Meanwhile, the in-production ECR is sitting and getting no attention.  Unfortunately, the reason for the request is that the production floor is out of the material typically used, and won’t get a re-supply in time to prevent the production line from stopping.  A source of equivalent material is on hand, but the design documentation is too specific to allow the substitution.  An engineer has evaluated the situation and determined that the substitution is a good option and therefore, filled out the request to change the documentation.

While the in-production request is waiting, the engineer and production team talk with the test lab and inform them that they need to produce a sample with the alternative material and run a verification test so the quality documentation for product certification can demonstrate that the substituted material has been tested and approved.  They communicate the urgency and the test lab agrees to set up for the test.

Subsequently, the in-development ECR is processed first, and hits the test lab and wants to re-enter testing.  The test lab has re-configured to run the other test though.  Now the test lab manager goes to a number of different leaders and tries to get two different VPs to settle the debate over whether the in-development project, or the production floor change is the bigger priority.  This takes another day at least.

In the mean time, the in-production ECR is finally processed and the samples are produced for testing.  They get to the test lab, get set up, and start running just in time for the command decision to test the in-development project first.  So they stop testing and re-configure the lab, which takes another day and begin testing the new-product-to-be.  When that’s done, they reconfigure the lab, another day, and finally test the substitute material.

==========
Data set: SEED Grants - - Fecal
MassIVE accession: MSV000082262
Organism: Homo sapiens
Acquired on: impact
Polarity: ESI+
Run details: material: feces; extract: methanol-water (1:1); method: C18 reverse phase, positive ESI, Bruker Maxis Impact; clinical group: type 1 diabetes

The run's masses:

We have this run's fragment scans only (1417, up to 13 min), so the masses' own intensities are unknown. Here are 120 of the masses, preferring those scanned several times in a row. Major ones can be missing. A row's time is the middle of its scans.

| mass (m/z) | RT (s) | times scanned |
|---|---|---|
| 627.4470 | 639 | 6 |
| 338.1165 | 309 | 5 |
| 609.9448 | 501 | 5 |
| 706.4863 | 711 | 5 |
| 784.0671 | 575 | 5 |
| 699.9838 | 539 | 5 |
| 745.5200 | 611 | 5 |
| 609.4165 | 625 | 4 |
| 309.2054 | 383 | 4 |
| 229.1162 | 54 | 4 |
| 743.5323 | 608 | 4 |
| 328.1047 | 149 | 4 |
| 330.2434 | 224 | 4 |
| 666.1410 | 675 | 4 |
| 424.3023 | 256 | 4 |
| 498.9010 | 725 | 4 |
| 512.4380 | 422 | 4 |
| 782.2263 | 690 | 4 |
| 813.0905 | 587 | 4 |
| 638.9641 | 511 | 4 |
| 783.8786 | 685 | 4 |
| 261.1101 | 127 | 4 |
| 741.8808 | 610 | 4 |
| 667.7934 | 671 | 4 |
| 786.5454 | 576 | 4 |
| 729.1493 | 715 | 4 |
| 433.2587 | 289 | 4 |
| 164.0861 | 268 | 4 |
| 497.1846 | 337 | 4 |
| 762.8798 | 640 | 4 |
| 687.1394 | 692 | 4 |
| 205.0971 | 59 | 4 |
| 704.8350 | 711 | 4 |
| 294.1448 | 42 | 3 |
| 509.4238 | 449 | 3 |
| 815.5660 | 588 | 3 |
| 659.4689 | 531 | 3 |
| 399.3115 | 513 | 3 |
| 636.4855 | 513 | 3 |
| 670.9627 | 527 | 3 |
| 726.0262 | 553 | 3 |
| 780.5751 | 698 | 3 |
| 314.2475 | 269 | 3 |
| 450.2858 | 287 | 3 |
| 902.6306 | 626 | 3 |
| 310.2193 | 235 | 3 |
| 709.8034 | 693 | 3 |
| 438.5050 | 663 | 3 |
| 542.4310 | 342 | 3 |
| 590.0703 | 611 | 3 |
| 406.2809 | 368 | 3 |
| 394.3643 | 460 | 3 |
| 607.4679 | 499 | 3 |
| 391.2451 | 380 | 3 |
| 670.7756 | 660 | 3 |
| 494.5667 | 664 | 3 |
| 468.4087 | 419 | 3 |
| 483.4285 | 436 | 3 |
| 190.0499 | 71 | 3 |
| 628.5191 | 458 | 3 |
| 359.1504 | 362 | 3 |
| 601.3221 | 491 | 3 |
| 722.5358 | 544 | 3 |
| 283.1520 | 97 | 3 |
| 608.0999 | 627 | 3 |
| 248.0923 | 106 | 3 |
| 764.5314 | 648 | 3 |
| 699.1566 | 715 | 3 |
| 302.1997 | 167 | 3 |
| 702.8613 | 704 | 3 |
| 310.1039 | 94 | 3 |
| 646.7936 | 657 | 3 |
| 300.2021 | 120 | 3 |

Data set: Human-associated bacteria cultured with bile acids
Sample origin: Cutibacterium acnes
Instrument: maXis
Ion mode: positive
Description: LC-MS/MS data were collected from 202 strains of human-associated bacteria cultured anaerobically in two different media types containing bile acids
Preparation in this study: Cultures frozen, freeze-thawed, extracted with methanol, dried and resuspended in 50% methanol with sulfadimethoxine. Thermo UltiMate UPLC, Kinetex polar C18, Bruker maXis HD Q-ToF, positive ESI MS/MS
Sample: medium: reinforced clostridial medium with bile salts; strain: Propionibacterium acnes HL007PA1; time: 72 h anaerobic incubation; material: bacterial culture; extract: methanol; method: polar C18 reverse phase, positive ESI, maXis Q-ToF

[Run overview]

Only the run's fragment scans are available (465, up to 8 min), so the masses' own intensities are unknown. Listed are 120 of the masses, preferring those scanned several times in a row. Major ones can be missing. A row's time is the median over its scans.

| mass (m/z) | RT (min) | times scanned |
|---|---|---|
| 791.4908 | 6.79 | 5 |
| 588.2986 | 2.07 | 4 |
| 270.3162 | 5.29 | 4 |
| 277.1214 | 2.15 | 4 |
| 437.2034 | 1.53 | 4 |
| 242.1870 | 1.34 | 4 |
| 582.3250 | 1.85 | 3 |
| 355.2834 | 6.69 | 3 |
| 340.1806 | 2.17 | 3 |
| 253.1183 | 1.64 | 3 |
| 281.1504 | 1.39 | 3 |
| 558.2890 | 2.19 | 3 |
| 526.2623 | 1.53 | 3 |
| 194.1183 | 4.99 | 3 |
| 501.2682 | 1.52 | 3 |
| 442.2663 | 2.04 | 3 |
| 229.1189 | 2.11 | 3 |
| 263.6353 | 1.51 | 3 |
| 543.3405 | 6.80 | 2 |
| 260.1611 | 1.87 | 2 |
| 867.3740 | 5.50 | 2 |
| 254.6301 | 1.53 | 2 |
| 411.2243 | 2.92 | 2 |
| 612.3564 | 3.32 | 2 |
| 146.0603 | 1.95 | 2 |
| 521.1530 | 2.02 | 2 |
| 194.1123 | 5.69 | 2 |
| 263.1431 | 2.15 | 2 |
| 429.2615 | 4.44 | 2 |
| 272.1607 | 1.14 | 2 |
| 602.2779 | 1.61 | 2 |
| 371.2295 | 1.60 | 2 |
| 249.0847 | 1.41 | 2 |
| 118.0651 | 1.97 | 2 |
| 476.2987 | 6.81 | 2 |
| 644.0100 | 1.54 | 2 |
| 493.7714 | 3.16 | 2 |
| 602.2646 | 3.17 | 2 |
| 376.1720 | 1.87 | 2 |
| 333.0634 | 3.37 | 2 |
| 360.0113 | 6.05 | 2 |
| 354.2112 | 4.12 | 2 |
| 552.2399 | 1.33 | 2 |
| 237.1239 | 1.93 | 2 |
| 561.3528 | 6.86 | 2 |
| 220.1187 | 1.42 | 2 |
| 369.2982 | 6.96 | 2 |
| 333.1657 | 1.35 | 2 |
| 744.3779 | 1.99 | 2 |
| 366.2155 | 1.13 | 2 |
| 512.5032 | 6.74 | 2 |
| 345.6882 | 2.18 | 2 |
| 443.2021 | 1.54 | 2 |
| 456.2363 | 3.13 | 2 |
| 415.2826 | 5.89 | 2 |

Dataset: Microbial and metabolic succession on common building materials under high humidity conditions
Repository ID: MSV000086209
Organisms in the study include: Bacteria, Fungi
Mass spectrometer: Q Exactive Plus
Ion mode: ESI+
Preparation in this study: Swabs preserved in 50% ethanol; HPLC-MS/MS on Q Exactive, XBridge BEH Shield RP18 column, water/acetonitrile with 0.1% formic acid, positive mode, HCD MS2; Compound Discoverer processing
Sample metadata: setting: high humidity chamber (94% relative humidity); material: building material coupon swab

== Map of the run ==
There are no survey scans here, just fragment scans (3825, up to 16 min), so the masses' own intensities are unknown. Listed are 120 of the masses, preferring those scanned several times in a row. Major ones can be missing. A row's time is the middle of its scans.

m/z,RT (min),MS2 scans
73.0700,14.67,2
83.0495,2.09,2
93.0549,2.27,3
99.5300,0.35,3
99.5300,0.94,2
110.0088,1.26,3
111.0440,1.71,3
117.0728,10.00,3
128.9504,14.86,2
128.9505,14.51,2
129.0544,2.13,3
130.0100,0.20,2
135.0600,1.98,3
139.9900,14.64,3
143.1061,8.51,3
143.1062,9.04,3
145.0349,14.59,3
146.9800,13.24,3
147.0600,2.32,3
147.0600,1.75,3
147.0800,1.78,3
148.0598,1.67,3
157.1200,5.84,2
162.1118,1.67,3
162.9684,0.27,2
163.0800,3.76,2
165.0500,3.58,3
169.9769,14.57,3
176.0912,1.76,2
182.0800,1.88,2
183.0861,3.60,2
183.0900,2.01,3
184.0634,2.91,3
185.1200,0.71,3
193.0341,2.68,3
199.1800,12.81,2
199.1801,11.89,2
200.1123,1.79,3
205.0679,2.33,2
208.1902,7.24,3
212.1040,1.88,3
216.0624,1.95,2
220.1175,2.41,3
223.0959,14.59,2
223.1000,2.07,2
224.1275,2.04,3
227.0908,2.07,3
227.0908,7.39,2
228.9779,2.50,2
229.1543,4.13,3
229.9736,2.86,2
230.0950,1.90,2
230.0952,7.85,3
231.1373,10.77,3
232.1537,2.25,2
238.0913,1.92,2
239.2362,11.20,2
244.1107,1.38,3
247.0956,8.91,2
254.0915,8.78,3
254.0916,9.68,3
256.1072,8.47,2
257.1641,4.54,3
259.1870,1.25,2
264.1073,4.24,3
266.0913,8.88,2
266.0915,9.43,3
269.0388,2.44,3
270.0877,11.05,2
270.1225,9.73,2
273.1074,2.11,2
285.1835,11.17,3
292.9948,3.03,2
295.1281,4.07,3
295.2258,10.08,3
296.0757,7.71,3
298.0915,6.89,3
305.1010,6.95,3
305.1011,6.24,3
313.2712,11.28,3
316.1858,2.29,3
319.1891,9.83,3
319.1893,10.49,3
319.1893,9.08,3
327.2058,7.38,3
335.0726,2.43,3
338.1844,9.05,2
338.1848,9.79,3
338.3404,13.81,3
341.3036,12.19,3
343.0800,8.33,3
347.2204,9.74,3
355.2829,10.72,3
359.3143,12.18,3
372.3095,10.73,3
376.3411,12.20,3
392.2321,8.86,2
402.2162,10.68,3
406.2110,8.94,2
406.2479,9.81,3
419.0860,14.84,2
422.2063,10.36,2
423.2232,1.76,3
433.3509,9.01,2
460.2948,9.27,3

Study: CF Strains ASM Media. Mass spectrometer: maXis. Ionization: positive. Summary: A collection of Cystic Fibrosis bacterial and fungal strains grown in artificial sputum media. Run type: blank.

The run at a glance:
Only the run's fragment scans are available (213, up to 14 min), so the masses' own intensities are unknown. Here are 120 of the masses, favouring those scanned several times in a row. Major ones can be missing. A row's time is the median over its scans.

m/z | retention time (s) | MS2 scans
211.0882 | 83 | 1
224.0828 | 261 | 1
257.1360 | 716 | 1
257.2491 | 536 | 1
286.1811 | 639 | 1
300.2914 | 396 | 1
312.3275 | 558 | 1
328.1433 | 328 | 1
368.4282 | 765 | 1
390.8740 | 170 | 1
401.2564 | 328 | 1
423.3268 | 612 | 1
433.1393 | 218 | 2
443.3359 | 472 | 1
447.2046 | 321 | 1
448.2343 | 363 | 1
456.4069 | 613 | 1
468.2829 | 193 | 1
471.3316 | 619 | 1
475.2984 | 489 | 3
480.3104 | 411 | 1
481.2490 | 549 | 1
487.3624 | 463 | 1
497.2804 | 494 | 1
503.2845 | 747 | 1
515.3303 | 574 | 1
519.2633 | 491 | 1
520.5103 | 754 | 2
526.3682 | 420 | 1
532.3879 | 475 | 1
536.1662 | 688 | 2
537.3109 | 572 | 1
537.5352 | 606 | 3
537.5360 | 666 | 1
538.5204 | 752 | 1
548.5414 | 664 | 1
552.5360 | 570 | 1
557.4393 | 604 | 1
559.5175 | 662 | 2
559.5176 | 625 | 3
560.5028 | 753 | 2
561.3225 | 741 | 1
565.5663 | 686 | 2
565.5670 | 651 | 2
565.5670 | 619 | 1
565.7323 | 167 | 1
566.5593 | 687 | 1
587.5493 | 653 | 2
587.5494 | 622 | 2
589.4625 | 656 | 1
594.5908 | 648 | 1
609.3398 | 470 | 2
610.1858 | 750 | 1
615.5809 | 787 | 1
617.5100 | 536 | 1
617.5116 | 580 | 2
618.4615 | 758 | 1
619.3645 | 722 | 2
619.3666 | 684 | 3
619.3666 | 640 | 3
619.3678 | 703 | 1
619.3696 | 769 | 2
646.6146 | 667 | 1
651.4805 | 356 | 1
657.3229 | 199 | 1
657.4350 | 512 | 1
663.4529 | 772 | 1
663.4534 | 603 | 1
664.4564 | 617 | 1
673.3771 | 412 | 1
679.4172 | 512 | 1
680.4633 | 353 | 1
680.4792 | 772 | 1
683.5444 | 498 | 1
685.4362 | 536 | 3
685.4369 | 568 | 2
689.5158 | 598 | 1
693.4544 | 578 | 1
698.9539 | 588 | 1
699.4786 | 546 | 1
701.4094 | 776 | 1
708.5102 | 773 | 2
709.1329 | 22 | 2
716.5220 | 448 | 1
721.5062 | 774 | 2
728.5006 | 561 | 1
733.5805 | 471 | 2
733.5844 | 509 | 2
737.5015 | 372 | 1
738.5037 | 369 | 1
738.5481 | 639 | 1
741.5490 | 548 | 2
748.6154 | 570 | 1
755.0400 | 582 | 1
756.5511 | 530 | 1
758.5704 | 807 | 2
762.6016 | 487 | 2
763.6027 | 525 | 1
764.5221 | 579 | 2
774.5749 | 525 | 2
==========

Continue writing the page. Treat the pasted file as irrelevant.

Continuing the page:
Unfortunately, the extra days going back and forth in the lab and with the leadership has caused the launch to miss its big day and cost the business a great deal of money moving press releases and accommodating distributors, retailers, and customers.  Likewise, the substitute material was not verified in time to prevent the production line from shutting down.

If the first ECR had just been processed with single-piece flow urgency (immediately) and the second ECR processed right behind it, no one would have waited for more than perhaps an hour, at worst a single day.  Days would not have been wasted debating priority, and days would not have been wasted jerking the test lab around.  Both efforts might have made their deadlines.

When everyone can count on the process taking one or two days, instead of anywhere from 2 days to 2 months, people don’t go out of their way to work around the system.  Working around the system for one piece, creates excess waste for every other piece.  Make the process efficient and consistent and it will stay that way.  Don’t allow anyone, including the VPs to work around it.